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Music, Songs and Lyrics
Author Profile
Ravenscroft, Thurl
Website: http://members.aol.com/allthurl/thurl2.htm



Biography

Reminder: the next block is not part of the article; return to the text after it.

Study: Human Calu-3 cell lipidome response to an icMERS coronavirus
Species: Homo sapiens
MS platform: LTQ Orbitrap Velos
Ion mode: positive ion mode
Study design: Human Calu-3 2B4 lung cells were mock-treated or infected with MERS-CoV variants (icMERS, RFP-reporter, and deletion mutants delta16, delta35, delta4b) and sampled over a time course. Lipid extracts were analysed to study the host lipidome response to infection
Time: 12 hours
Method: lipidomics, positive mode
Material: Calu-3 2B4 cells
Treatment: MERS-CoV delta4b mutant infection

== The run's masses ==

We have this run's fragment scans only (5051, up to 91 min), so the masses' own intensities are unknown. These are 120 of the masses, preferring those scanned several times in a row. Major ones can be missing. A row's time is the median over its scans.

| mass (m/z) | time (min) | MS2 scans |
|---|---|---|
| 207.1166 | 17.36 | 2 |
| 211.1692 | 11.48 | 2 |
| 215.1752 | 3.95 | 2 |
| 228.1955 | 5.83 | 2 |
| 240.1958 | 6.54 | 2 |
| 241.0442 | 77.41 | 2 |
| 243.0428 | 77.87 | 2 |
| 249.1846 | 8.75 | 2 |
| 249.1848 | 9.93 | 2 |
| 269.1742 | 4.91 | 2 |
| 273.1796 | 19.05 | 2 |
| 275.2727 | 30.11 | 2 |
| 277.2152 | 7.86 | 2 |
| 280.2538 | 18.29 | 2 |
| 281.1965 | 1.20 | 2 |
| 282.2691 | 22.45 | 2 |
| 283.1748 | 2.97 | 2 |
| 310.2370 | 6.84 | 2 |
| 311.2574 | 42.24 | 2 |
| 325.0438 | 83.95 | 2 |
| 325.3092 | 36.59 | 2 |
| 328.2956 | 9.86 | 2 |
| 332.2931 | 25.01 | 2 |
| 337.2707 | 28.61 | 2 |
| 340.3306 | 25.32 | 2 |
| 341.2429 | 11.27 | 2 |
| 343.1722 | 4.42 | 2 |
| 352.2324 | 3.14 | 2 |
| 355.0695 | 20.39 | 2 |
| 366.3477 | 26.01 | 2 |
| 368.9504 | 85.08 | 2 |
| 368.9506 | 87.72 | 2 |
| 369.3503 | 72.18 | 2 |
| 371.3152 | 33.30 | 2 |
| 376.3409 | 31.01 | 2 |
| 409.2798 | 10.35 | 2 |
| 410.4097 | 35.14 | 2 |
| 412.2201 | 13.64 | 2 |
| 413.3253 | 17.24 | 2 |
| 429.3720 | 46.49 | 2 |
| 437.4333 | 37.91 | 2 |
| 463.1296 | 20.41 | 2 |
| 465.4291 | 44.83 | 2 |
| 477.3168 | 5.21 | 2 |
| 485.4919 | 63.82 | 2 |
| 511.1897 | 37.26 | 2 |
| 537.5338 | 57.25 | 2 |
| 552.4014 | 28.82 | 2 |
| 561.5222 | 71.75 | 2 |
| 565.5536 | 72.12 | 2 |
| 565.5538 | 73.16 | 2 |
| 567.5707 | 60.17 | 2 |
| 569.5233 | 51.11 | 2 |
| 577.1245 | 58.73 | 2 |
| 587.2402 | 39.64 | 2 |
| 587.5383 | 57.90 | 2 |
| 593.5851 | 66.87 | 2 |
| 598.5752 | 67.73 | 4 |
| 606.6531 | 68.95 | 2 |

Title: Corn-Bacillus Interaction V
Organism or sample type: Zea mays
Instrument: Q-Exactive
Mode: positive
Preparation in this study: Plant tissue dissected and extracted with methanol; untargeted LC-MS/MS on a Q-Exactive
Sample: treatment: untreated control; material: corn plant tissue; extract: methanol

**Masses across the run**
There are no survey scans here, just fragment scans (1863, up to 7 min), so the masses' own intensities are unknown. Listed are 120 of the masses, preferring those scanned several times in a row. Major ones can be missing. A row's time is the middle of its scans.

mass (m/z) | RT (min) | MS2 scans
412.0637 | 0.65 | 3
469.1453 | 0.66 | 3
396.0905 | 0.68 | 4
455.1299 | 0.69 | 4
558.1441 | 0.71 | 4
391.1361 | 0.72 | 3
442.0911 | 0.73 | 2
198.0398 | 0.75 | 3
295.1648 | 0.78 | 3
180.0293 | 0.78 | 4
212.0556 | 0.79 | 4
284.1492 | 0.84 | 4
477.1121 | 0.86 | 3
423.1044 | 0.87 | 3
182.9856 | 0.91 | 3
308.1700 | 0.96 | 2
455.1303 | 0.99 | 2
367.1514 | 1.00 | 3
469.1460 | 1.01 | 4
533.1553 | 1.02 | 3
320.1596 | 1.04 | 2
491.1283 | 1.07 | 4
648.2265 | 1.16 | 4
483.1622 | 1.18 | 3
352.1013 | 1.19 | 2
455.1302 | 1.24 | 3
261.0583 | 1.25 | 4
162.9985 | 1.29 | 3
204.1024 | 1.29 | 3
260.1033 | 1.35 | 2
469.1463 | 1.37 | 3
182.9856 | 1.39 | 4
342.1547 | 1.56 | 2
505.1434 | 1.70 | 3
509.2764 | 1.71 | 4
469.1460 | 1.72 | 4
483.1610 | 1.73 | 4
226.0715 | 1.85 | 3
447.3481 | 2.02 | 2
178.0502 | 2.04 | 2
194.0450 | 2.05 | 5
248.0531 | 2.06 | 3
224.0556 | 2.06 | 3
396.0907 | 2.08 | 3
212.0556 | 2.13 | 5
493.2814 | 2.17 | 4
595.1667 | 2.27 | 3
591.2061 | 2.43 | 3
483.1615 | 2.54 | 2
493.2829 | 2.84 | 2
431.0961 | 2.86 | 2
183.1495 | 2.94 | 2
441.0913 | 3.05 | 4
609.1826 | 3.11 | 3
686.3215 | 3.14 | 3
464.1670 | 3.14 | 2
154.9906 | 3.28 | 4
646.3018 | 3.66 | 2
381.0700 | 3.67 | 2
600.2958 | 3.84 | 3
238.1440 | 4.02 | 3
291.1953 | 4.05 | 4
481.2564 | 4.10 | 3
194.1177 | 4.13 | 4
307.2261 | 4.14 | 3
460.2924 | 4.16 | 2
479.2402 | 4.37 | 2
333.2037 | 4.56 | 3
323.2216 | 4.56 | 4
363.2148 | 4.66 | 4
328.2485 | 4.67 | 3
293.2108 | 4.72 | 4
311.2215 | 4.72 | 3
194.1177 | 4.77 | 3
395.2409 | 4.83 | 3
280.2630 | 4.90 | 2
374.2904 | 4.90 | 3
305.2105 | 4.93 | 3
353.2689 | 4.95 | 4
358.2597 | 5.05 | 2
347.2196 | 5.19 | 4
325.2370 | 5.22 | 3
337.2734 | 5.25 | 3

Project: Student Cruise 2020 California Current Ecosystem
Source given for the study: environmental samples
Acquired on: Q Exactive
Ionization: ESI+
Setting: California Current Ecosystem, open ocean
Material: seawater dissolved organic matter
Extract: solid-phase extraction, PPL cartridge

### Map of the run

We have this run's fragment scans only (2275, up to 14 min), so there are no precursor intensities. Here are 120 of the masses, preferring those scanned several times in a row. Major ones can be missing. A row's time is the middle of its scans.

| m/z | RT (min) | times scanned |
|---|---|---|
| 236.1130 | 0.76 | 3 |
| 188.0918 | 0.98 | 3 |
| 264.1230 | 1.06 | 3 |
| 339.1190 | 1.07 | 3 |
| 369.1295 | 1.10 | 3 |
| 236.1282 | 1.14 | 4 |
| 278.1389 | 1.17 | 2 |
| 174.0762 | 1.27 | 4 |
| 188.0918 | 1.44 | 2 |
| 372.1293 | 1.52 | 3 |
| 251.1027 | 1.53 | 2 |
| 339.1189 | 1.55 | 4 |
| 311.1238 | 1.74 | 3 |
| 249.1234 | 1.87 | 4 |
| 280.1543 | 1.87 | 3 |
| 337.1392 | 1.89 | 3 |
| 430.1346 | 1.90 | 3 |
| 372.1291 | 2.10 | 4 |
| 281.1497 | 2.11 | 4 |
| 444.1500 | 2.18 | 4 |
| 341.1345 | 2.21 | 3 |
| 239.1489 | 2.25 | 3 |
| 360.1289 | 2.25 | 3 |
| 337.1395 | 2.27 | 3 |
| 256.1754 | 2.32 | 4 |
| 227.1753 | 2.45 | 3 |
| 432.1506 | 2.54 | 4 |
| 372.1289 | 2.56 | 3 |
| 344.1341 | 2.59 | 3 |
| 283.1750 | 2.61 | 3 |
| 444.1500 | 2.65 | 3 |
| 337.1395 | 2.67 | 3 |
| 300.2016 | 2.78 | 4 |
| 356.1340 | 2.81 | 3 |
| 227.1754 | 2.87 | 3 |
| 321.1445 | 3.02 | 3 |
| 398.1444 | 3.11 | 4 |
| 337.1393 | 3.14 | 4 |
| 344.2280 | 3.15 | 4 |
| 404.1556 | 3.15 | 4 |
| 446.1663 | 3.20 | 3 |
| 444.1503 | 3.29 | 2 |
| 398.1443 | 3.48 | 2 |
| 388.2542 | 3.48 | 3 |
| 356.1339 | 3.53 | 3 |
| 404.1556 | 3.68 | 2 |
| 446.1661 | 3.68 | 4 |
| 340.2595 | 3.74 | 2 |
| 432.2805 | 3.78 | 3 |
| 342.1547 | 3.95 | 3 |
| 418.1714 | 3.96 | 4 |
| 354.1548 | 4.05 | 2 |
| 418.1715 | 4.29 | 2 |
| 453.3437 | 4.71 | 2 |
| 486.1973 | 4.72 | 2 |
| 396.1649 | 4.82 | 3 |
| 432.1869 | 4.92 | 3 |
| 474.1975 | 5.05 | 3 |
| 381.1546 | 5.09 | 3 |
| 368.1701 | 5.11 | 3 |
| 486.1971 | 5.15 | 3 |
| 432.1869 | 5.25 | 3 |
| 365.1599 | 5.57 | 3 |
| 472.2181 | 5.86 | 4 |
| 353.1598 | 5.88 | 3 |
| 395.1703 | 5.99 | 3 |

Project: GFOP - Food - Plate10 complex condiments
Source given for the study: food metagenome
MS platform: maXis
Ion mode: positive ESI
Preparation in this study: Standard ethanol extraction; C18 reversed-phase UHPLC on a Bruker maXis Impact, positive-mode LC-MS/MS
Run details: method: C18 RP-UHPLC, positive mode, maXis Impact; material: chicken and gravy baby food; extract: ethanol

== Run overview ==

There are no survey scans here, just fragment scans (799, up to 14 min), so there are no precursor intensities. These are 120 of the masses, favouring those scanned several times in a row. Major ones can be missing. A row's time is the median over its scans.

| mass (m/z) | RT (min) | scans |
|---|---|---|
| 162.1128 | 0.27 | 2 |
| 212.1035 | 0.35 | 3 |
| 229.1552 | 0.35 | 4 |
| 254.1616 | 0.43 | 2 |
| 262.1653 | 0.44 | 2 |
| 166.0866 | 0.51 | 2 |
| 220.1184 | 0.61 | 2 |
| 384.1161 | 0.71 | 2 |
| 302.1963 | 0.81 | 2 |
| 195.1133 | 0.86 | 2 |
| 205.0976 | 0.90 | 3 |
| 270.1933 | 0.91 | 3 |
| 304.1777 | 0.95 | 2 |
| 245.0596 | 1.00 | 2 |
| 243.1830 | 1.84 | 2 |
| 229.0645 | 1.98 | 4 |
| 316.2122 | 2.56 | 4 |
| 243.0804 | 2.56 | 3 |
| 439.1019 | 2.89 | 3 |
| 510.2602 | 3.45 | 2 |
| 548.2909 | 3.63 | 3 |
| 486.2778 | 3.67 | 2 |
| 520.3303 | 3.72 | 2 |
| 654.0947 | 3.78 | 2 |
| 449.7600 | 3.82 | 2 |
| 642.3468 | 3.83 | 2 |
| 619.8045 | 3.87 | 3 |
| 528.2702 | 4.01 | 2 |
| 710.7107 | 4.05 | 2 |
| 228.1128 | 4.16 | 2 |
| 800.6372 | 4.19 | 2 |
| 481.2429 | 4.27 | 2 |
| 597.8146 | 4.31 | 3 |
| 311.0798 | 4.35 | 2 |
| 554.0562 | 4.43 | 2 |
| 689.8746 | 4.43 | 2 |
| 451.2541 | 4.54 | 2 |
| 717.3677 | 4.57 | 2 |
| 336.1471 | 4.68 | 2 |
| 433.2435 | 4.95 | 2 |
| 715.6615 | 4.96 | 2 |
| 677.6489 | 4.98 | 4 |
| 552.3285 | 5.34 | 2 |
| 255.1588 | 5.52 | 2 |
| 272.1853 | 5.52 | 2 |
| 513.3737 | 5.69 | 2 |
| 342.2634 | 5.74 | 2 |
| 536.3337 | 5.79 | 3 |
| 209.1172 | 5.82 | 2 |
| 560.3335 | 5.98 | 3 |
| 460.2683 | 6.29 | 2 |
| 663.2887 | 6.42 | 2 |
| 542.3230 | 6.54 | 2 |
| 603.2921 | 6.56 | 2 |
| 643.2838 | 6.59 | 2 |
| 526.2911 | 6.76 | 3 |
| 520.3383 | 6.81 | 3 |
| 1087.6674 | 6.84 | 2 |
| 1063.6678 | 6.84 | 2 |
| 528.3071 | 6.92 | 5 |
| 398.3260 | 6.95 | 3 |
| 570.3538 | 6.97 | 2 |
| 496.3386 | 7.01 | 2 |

Thurl Arthur Ravenscroft was born February 6, 1914 in Norfolk, Nebraska. He moved to California in 1933 to study interior design at the Otis Art Institute. While in school he was encouraged to go into show business by Sir Guy Standing, who noticed Thurl's flair for comedy at a party. Thurl did not give it too much thought until a fellow member in his church choir suggested he audition at Paramount to be a studio singer. Before long, he began to get so many calls for jobs that he had no time for art school. Thurl always thought that if show business did not work out, he could always go back to school. He never did. By the mid-1930s, Thurl was appearing regularly on radio, first on a show called the Goose Creek Parson. In the late 1930s, he moved on to the The Kraft Music Hall starring Bing Crosby. He sang backup for Bing, and any guests on the show, as part of the Paul Taylor Choristers. Thurl recalled that there were "eight guys and six gals all standing around one microphone." It was during this time that Thurl first met Spike Jones who, as a member of the NBC Studio Orchestra, was the drummer for the show. A couple of the guys in the Paul Taylor Choristers, Bill Days and Max Smith, decided to form a quartet of their own which they called the Metropolitans. They later changed the name to the Sportsmen. About a month after the quartet was formed, Thurl joined them, replacing Don Craig. In 1942 Thurl, as the youngest and only unmarried member of the group, left the quartet to enlist in the Air Transport Command. He served five years as a navigator and flew all sorts of special missions over the North Atlantic. During his time in the ATC, he met his his future wife, June, who was Assistant Chief Hostess for TWA. They were married three weeks later in her hometown in Virginia on July 21, 1946. When Thurl's military service ended in 1947, he returned to Hollywood with his bride. Thurl intended to rejoin the Sportsmen, who were now regulars on Jack Benny's radio show. Thurl's replacement, Gurney Bell, did not want to leave the group. Gurney's wife threatened to sue Jack Benny if Gurney were fired, so Jack fired the entire quartet with the intention of rehiring them the next season once personnel issues were resolved. While Thurl made a few appearances with the Sportsmen after the war, he never got his job back. Max Smith left the Sportsmen in 1948, and shortly thereafter he and Thurl formed the Mellomen. The Sportsmen continued to do mostly radio and live appearances. The Mellomen ended up doing everything: radio, film, television, commercials, and backup vocals for almost anyone. Thurl said they prided themselves on being able to do it all, from jazz, bebop, and barbershop to opera, and even rock-and-roll. The Mellomen were very busy during the 1950s and early 1960s. They worked with the biggest names in Hollywood, from Danny Kaye and Rosemary Clooney to Frank Sinatra and Elvis Presley. They worked for Walt Disney in films, on television, and on records. They worked on radio with Edgar Bergen. They formed the core of the Norman Luboff Choir. They performed commercial jingles for anything from beer to breakfast cereal. Thurl recalled that, at one time, the Mellomen had 28 different beer accounts for which they did commercials. They did a few commercials for Kellogg's Corn Flakes and Sugar Corn Pops. These spots led to one of Thurl's most enduring assignments: Tony the Tiger. Beginning in 1952, Thurl was the one and only voice of Tony. In 1966, Dr. Seuss and Chuck Jones teamed up to do How the Grinch Stole Christmas for CBS television. Thurl remembered the Grinch fondly, saying, "That was my chance to prove I could really sing." The success of the Grinch led to other projects with Dr. Seuss. Fans can hear Thurl's voice in Horton Hears a Who, The Cat in the Hat, and The Lorax, among others. His singing career continued well into the 1970s, his vocal talent being used by such singers as Arlo Guthrie and Jim Nabors. As a member of the Johnny Mann Singers, he sang on 28 albums, appeared on television for three seasons, and performed for President Nixon and Leonid Brezhnev at the White House. Beginning in 1973, he narrated the Pageant of the Masters at the Laguna Beach Arts Festival, a job that lasted 20 years. Thurl described the tableaux vivants, paintings brought to life on stage. By doing the narration, Thurl said he learned more about art than he did in art school. He would have continued beyond 1993, but climbing up to the announcer's booth every night got to be too difficult. Throughout his career, Thurl devoted time to activities in the Christian field. He appeared frequently on The Hour of Power as a soloist, and narrated "The Glory of Christmas" at the Crystal Cathedral, located in Garden Grove, California starting in 1981. His solo album, Great Hymns in Story and Song (1970), features some of the best know gospel songs and the stories behind them. He also recorded the Book of Psalms for the visually impaired and narrated the album God's Plan for You, a selection of scriptures from the Bible. Thurl's remarkable life came to an end Sunday, May 22, 2005, at the age of 91. He is survived by two children, Ron and Nancy, and four grandchildren. June, his wife for 53 years, passed away December 5, 1999 at the age of 80. For more information, please visit http://members.aol.com/allthurl/thurl2.htm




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